The entertainer himself is coming to Phoenix — specifically Saturday, March 9, at Chase Field. It’s his first concert here since 2014 at his go-to Talking Stick Resort Arena, but what's more, this is Billy Joel’s first ballpark show in Phoenix — ever. And while Chase is no Shea Stadium, it’s still important to catch him for this experience. He’s a pop powerhouse, a songwriting legend, and his voice is going.
Ticket-holders and future radio contest winners can, we’re sure, expect the usual — “Only The Good Die Young,” “Uptown Girl,” “Piano Man.” And that’s okay. But there are the people who know all the words to “We Didn't Start The Fire,” and then there are Billy Joel Fans.
The song is fine, we’re just making a point.
While River of Dreams, Storm Front, and An Innocent Man are still entertaining, listenable albums, his earlier stuff is just unmatched. Lyrics covered self-righteous men, spoiled and haughty women, bars, baseball, and cocktail waitresses, while the music, from jazzy tunes to narrated ballads, was just good, exciting, heartfelt 1970s pop. Joel’s first half-dozen records were some real jewels — and there are definitely hidden gems.
So put down that essential Billy Joel collection. Here are five of his most underrated songs.
“Zanzibar” (52nd Street, 1978)
52nd Street is easily Joel’s jazziest (and best) record. The double-Grammy-winning album was the first of his albums to start topping Billboard charts and starts with three big tracks — "Big Shot," "Honesty," and "My Life."
“Zanzibar” follows as the fourth track, but it's arguably the best song. You won’t see it on any of his greatest hits albums, even the multidisc ones, despite having two solos from jazz trumpeter Freddie Hubbard. The lyrics are Billy Joel-simple as he closes out his last album of the 1970s, referencing the New York Yankees, a dark bar, and of course, a sought-after waitress. Rock biographer Mark Bego said it best: "If 52nd Street is Billy's tribute to jazz, then 'Zanzibar' is its centerpiece."
“Ain’t No Crime” (Piano Man, 1973)
Joel’s many hangover songs are always enjoyable, but “Ain’t No Crime” has to be the most fun. Its gets overshadowed, as it follows “Piano Man” on the album with the same name, but it definitely helps pick up the record from the dramatic title track. It’s soulful church rock, almost goofy.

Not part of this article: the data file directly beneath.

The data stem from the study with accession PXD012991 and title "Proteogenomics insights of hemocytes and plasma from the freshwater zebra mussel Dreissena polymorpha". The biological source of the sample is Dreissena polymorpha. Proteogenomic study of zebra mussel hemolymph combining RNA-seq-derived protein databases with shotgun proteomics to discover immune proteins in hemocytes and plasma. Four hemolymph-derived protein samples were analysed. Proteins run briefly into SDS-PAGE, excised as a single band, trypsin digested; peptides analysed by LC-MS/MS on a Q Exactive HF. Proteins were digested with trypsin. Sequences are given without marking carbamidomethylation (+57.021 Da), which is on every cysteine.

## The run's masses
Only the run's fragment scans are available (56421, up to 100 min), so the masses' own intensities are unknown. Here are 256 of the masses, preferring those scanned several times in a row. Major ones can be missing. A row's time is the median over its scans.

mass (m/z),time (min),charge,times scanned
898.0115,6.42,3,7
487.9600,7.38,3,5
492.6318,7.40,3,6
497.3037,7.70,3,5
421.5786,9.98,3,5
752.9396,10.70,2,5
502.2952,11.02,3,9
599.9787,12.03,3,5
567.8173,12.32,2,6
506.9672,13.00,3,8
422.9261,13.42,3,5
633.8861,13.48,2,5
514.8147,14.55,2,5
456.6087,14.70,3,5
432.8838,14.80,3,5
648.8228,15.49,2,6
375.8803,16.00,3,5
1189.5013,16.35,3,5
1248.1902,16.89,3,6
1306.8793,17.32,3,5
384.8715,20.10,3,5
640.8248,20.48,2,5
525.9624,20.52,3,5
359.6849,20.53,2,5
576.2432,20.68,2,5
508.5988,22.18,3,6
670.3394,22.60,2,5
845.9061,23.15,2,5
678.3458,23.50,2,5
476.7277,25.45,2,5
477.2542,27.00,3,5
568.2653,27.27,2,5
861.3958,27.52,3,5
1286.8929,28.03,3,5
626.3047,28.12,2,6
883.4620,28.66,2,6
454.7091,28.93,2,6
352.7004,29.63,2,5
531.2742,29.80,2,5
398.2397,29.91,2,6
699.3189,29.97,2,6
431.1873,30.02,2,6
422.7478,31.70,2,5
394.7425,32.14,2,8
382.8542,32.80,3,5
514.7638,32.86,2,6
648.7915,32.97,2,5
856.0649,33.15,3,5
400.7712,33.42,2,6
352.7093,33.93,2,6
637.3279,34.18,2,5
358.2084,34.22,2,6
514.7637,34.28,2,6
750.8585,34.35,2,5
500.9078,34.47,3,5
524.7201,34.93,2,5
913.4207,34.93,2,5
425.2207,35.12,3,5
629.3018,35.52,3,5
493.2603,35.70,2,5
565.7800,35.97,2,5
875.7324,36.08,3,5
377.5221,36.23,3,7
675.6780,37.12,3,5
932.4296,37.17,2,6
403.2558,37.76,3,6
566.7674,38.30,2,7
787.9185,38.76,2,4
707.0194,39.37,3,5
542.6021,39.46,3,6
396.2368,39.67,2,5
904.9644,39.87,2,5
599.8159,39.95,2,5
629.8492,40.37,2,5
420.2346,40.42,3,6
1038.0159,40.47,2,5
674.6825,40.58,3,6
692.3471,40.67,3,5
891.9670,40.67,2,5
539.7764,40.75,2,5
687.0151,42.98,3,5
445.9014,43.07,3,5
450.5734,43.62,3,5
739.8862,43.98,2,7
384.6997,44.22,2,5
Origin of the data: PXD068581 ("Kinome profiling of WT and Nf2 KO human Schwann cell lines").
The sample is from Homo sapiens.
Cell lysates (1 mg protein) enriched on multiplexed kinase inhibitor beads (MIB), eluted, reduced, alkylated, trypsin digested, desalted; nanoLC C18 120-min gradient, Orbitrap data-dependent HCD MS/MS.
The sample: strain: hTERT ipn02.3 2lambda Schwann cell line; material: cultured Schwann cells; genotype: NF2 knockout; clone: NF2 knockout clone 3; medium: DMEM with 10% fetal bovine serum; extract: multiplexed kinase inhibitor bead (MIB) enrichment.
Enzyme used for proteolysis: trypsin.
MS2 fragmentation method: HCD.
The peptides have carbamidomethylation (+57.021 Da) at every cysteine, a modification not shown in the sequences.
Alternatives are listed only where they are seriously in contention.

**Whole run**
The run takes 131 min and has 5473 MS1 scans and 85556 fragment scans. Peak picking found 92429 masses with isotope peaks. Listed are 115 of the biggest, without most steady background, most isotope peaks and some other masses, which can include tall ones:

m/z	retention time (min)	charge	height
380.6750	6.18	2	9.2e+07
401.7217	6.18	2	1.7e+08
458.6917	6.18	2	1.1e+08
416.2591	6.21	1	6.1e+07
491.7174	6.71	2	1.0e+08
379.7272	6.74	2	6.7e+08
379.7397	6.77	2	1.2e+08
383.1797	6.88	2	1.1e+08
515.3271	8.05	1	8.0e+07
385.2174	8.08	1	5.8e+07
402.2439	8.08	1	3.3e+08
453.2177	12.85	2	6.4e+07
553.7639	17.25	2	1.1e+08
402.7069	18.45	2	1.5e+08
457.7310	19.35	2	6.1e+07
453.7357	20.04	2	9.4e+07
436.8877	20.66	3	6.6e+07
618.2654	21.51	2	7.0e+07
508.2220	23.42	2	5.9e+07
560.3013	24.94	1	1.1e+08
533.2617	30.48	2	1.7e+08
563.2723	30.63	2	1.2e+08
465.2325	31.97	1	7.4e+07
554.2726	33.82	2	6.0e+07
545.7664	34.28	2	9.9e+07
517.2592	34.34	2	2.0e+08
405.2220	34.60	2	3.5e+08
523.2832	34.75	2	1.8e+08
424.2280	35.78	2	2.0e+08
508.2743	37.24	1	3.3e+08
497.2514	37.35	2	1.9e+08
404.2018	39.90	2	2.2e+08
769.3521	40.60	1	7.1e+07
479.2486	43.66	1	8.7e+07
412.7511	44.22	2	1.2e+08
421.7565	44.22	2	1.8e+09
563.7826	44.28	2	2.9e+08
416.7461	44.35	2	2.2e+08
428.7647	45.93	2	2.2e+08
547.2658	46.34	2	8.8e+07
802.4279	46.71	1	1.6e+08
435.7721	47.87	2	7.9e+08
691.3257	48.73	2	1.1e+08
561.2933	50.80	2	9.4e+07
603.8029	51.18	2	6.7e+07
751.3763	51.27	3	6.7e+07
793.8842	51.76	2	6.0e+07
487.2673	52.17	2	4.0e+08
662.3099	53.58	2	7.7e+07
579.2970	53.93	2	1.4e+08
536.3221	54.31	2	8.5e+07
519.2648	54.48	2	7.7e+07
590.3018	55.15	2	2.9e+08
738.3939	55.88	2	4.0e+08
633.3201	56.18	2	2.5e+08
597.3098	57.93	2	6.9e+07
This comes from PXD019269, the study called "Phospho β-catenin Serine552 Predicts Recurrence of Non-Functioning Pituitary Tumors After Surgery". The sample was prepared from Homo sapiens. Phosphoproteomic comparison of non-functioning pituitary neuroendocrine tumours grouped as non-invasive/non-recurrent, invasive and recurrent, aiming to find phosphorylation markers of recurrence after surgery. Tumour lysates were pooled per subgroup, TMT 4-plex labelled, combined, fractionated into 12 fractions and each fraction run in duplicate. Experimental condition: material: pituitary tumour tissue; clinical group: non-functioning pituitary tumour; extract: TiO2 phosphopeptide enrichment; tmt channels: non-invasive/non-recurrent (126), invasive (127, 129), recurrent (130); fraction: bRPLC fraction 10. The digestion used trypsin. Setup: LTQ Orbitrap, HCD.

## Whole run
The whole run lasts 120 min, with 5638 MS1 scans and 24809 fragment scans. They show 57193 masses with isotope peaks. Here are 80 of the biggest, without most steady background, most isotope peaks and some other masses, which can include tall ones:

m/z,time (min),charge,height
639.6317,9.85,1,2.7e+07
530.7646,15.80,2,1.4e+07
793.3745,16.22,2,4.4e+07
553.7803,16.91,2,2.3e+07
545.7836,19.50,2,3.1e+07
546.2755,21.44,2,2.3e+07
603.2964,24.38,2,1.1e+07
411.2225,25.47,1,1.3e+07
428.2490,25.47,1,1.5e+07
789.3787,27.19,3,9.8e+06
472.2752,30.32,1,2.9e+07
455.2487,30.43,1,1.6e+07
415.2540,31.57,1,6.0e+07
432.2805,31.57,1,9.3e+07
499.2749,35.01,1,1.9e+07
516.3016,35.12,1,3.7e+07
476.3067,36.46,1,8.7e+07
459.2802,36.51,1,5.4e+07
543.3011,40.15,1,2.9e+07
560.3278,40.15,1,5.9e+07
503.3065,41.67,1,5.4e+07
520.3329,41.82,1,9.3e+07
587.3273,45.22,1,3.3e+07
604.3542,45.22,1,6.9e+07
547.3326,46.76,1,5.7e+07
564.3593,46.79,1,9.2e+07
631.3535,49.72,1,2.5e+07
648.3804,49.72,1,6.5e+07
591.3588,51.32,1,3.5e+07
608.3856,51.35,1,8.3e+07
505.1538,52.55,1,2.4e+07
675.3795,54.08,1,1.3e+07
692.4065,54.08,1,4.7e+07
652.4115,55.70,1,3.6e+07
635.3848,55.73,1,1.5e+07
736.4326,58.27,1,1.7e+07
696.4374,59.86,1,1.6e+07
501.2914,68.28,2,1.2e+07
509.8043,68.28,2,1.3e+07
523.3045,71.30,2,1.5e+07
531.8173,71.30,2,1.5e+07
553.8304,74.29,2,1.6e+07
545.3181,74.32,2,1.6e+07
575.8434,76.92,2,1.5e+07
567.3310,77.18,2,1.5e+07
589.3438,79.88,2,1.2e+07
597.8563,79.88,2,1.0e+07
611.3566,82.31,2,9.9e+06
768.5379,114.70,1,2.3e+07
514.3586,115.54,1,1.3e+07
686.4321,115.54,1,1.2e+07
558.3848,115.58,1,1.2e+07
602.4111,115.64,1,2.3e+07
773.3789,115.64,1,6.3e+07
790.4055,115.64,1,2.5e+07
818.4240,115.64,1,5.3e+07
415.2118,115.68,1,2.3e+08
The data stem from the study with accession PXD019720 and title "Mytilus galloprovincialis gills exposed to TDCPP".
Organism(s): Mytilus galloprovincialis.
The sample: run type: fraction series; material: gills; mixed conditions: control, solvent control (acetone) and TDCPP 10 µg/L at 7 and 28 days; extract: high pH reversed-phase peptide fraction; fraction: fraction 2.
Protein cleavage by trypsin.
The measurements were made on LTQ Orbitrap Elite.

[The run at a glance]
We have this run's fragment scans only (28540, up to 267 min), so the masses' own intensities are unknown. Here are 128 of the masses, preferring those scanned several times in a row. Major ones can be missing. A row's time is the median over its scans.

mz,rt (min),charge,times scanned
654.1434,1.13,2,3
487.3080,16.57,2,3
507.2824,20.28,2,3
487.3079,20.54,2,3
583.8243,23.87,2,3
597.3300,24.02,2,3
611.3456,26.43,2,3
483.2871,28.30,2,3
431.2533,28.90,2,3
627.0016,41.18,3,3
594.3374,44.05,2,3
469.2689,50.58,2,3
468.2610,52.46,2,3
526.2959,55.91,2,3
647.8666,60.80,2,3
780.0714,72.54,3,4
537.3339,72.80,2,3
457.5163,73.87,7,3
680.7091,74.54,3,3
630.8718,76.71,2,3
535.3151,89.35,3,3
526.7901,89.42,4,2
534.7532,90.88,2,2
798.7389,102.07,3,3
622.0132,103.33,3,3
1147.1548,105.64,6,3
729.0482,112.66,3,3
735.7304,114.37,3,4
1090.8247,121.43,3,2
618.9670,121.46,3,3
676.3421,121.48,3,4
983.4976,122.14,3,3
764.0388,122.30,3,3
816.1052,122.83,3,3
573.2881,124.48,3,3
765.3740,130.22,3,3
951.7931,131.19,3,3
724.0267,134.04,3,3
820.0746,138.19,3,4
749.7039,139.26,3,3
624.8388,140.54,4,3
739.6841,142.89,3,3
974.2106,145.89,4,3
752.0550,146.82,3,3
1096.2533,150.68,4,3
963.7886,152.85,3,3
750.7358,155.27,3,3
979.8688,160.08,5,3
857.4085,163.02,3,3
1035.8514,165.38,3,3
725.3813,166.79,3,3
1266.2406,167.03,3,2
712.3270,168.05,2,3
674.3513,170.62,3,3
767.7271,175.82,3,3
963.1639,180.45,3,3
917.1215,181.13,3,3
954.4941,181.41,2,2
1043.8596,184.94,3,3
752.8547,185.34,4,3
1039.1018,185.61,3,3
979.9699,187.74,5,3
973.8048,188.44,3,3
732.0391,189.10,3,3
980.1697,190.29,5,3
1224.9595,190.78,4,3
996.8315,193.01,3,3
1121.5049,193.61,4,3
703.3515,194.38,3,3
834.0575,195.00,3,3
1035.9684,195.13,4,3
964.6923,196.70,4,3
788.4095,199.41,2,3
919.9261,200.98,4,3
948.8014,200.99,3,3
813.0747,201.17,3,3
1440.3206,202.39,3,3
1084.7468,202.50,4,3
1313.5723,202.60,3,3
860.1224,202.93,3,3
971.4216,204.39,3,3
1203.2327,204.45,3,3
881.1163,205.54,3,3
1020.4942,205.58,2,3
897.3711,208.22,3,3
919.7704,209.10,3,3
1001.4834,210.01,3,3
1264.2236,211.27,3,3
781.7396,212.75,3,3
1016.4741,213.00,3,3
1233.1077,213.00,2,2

It certainly speaks to Joel fans who can relate to lyrics about 9 a.m. coming out of nowhere. “You say you went out late last evening / Did a lot of drinkin', come home stinkin' / And you went and fell asleep on the floor.” We’ve all been there, and it affects our relationships and life, as the song goes on to tell us, upliftingly. “It’s just human nature,” Joel soothes in his jangly piano rock way, “happens all the time. It ain't no crime.” Some decent perspective for a breakthrough album.
“Prelude/Angry Young Man” (Turnstiles, 1976)
This is a go-to for anyone who needs confirmation that Billy Joel is, in fact, a talented pianist. Though technically two songs, “Prelude/Angry Young Man” has never been separated as two tracks. That’s because they do pair perfectly. "Prelude" is nearly two minutes, starting as an ultra-fast, staccato-style piano tirade grooving into other jaunty melodies. It’s known as an effective show-starter.
"Angry Young Man" almost comes out of nowhere (I've heard it countless times but it can still surprise me) and goes on to tell the tale of an entitled dude’s shoulder under the world’s heaviest chip. The track switches a third time, turning autobiographical, with Joel expressing his boredom with cause-driven rageaholics. “I believe I've passed the age / Of consciousness and righteous rage / I found that just surviving was a noble fight." The lyrics might not transfer well to today’s political climate, but man, that intro still murders.
“Everybody Loves You Now” (Cold Spring Harbor, 1971)
Almost every song on Cold Spring Harbor is underrated, but “Everybody Loves You Now” is the most biting. It escapes the young Joel schmaltz to take a shot at some uppity chick. He exposes the local girl getting famous and losing touch as one of his first roast tracks.
But the mocking lyrics are set to some brisk, sprightly piano playing. Of course, the speedy key tapping slows to let through some of the words’ sting. The way it builds to “Ah, you know that nothing lasts forever / And it's all been done before,” to make a path for the almost-sad “Ah, but you ain't got the time to go to Cold Spring Harbor ... no more,” is the best part of the song. It’s often goosebump-inducing for those with of a soft spot for this high-pitched debut album.
“Sleeping with the Television On” (Glass Houses, 1980)
Joel welcomes the 1980s with Glass Houses. Tracks go in a heavy pop direction with “You May Be Right” and “It’s Still Rock and Roll to Me.” But an overlooked song if ever there was one is “Sleeping with the Television On.”
Opening with that old National Anthem, late-night television routine, this is a three-minute, finger-snapping jingle about keeping a woman (Diane) keeping her standards too high (you can almost picture Shelley Long). Being an ice queen might be your style, but “tomorrow morning you'll wake up with the white noise.”
And toward the end, a totally obvious Elvis Costello-esque keyboard solo feels more like a sign of the skinny-tie times than a rip off. You can almost picture yourself in Wayfarers belting the chorus behind the wheel of a Ford Pinto.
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